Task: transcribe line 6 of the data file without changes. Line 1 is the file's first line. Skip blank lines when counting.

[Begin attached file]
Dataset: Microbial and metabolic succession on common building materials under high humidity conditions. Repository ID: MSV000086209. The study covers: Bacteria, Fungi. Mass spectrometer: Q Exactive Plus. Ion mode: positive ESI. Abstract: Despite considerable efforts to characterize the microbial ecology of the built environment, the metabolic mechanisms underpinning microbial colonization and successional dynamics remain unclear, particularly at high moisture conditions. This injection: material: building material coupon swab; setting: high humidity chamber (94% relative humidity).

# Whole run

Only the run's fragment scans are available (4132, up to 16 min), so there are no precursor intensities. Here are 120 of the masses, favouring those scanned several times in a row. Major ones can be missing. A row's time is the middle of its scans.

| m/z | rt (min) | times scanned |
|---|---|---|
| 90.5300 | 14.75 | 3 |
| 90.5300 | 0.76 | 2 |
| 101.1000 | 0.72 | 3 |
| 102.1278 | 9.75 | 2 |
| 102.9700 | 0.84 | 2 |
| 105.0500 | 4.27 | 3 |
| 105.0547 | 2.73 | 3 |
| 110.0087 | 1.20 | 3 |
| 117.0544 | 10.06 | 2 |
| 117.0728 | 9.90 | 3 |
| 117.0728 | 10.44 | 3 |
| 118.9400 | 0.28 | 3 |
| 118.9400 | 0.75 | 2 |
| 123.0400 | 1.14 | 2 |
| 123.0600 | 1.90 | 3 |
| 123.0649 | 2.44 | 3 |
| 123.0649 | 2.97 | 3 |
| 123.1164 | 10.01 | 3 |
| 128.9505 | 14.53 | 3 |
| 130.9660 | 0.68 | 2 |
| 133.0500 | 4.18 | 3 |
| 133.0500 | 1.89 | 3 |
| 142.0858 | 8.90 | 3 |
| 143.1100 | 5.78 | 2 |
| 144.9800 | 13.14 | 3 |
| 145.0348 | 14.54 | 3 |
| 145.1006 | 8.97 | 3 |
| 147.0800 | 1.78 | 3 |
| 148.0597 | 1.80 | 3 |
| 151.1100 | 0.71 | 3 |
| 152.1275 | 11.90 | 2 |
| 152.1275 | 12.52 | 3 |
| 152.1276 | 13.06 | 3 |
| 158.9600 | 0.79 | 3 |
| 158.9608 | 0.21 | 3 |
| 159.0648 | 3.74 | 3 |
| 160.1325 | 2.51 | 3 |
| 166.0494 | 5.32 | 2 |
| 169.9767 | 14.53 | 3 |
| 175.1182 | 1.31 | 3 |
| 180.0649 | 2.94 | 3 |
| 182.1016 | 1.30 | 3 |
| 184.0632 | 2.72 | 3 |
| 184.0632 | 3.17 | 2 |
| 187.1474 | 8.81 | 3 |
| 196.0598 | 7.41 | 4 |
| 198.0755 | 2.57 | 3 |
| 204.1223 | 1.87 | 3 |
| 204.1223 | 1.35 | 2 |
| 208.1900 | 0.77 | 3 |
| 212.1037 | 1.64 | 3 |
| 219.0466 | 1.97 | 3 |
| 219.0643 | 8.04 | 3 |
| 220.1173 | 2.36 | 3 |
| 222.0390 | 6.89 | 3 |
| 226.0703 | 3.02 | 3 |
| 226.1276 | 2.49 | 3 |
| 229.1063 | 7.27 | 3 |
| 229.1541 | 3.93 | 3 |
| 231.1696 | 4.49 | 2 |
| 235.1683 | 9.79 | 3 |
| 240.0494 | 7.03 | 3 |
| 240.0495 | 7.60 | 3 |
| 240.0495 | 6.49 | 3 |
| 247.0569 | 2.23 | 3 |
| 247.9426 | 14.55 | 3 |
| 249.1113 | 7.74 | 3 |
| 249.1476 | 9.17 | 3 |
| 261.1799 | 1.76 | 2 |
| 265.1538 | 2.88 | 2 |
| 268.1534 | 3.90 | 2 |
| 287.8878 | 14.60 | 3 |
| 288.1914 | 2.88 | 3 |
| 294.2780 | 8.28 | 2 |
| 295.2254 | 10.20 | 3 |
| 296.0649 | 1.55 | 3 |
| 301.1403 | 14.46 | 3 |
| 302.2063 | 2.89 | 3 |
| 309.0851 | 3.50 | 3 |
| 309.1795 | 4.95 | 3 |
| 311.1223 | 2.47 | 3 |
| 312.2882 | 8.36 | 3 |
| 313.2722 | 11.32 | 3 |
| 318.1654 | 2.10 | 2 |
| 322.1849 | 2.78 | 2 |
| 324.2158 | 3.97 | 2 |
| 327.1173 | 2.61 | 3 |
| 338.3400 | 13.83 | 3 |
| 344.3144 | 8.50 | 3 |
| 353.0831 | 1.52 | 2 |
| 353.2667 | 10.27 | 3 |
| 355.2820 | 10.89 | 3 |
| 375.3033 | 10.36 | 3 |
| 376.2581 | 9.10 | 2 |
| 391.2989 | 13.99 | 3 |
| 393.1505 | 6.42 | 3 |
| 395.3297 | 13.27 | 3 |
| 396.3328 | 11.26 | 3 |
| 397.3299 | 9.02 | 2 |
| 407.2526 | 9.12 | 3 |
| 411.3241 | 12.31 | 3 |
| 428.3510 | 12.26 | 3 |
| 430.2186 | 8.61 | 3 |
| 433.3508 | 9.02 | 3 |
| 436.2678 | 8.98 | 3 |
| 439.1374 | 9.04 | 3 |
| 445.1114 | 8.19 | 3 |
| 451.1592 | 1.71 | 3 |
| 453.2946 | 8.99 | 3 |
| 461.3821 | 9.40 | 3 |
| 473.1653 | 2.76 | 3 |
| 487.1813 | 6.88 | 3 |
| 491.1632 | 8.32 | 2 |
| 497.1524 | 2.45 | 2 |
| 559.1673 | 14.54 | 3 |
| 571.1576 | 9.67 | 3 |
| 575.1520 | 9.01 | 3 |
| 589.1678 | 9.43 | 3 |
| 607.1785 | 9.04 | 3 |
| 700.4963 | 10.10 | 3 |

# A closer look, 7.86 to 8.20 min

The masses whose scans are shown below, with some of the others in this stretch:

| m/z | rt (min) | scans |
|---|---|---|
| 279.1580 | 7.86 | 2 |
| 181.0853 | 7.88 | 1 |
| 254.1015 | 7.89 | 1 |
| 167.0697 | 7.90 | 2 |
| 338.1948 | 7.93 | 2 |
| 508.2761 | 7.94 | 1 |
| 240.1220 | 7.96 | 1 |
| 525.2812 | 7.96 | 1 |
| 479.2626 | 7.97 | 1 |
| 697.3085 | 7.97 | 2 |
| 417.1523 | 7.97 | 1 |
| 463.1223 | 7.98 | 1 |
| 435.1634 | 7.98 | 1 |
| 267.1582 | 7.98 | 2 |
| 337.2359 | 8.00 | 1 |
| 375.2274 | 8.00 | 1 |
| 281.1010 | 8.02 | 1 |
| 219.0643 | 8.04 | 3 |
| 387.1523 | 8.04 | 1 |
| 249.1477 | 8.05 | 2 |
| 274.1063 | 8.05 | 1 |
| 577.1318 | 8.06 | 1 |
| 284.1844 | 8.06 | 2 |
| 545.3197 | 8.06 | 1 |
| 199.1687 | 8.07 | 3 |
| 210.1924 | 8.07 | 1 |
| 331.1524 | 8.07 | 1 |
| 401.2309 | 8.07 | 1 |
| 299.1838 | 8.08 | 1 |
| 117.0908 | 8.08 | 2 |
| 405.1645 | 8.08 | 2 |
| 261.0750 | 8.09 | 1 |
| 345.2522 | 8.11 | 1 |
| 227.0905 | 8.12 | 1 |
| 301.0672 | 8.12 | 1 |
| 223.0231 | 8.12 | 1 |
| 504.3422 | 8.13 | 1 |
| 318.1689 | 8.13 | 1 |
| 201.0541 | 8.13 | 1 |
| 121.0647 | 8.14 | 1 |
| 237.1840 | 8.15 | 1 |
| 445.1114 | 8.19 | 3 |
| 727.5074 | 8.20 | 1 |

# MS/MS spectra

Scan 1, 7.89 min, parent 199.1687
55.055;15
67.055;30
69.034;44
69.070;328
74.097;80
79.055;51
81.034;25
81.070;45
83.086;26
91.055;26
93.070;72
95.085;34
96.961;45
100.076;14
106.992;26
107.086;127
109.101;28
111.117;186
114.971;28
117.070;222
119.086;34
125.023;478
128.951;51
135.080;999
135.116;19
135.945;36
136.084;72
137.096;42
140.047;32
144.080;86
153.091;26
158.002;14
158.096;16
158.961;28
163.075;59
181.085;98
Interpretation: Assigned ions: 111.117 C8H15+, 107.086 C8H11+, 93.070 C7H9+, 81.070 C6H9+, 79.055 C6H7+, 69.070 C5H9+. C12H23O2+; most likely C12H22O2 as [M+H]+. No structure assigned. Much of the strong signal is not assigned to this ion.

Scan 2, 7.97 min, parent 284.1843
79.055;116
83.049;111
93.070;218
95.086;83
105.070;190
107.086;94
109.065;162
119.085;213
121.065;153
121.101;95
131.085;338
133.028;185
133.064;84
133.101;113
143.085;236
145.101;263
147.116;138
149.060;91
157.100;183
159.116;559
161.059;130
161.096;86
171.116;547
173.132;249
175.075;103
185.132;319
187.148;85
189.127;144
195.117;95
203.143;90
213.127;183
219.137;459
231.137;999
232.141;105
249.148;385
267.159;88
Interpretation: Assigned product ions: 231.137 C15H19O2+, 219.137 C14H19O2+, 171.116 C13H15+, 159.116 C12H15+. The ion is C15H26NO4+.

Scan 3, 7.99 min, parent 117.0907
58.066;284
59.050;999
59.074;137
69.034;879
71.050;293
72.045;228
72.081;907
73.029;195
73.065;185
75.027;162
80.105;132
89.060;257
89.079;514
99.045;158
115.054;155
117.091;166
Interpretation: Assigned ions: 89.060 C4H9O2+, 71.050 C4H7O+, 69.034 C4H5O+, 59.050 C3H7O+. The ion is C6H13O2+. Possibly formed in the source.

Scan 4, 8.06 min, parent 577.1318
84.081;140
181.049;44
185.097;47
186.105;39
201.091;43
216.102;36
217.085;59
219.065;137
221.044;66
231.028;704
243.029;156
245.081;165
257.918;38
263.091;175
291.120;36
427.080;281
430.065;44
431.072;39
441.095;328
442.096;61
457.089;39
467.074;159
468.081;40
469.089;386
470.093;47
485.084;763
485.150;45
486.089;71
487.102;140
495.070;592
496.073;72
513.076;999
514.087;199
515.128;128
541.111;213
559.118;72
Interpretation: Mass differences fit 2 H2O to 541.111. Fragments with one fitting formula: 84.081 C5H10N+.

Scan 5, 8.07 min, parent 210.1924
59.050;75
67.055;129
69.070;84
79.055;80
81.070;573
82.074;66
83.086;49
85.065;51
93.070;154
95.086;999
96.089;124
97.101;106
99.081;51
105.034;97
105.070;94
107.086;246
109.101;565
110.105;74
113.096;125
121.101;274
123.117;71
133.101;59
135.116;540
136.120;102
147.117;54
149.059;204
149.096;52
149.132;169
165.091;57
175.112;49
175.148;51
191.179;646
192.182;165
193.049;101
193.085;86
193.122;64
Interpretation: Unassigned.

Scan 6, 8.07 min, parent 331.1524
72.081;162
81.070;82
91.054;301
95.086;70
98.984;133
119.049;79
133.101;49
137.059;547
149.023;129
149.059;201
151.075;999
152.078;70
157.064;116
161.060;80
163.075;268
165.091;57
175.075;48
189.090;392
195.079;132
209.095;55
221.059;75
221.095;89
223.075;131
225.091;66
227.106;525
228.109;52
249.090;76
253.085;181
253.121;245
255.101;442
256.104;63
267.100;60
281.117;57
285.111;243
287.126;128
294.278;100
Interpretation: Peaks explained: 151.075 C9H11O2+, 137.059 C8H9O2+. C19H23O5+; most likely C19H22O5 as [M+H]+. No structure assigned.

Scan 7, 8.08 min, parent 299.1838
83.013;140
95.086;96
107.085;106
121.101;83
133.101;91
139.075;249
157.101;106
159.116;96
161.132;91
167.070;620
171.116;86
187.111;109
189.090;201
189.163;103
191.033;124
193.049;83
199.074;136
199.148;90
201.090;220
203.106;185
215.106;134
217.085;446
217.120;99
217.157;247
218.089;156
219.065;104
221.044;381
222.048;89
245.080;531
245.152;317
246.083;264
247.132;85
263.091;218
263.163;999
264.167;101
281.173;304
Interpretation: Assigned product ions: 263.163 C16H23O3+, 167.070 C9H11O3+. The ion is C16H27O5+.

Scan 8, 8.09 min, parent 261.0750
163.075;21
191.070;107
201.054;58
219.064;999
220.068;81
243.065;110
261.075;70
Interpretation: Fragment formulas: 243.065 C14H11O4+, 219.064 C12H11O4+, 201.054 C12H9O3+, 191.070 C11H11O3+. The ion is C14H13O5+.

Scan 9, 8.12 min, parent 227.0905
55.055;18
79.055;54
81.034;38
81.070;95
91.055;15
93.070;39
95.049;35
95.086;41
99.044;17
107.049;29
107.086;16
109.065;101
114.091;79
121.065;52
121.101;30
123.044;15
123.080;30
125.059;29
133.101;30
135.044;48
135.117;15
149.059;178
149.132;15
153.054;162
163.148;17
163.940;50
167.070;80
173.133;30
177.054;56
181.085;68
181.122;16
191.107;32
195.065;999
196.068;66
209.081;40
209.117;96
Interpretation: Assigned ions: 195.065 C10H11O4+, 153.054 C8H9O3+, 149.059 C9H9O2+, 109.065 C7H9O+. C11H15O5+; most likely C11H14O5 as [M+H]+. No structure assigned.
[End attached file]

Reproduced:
| 90.5300 | 14.75 | 3 |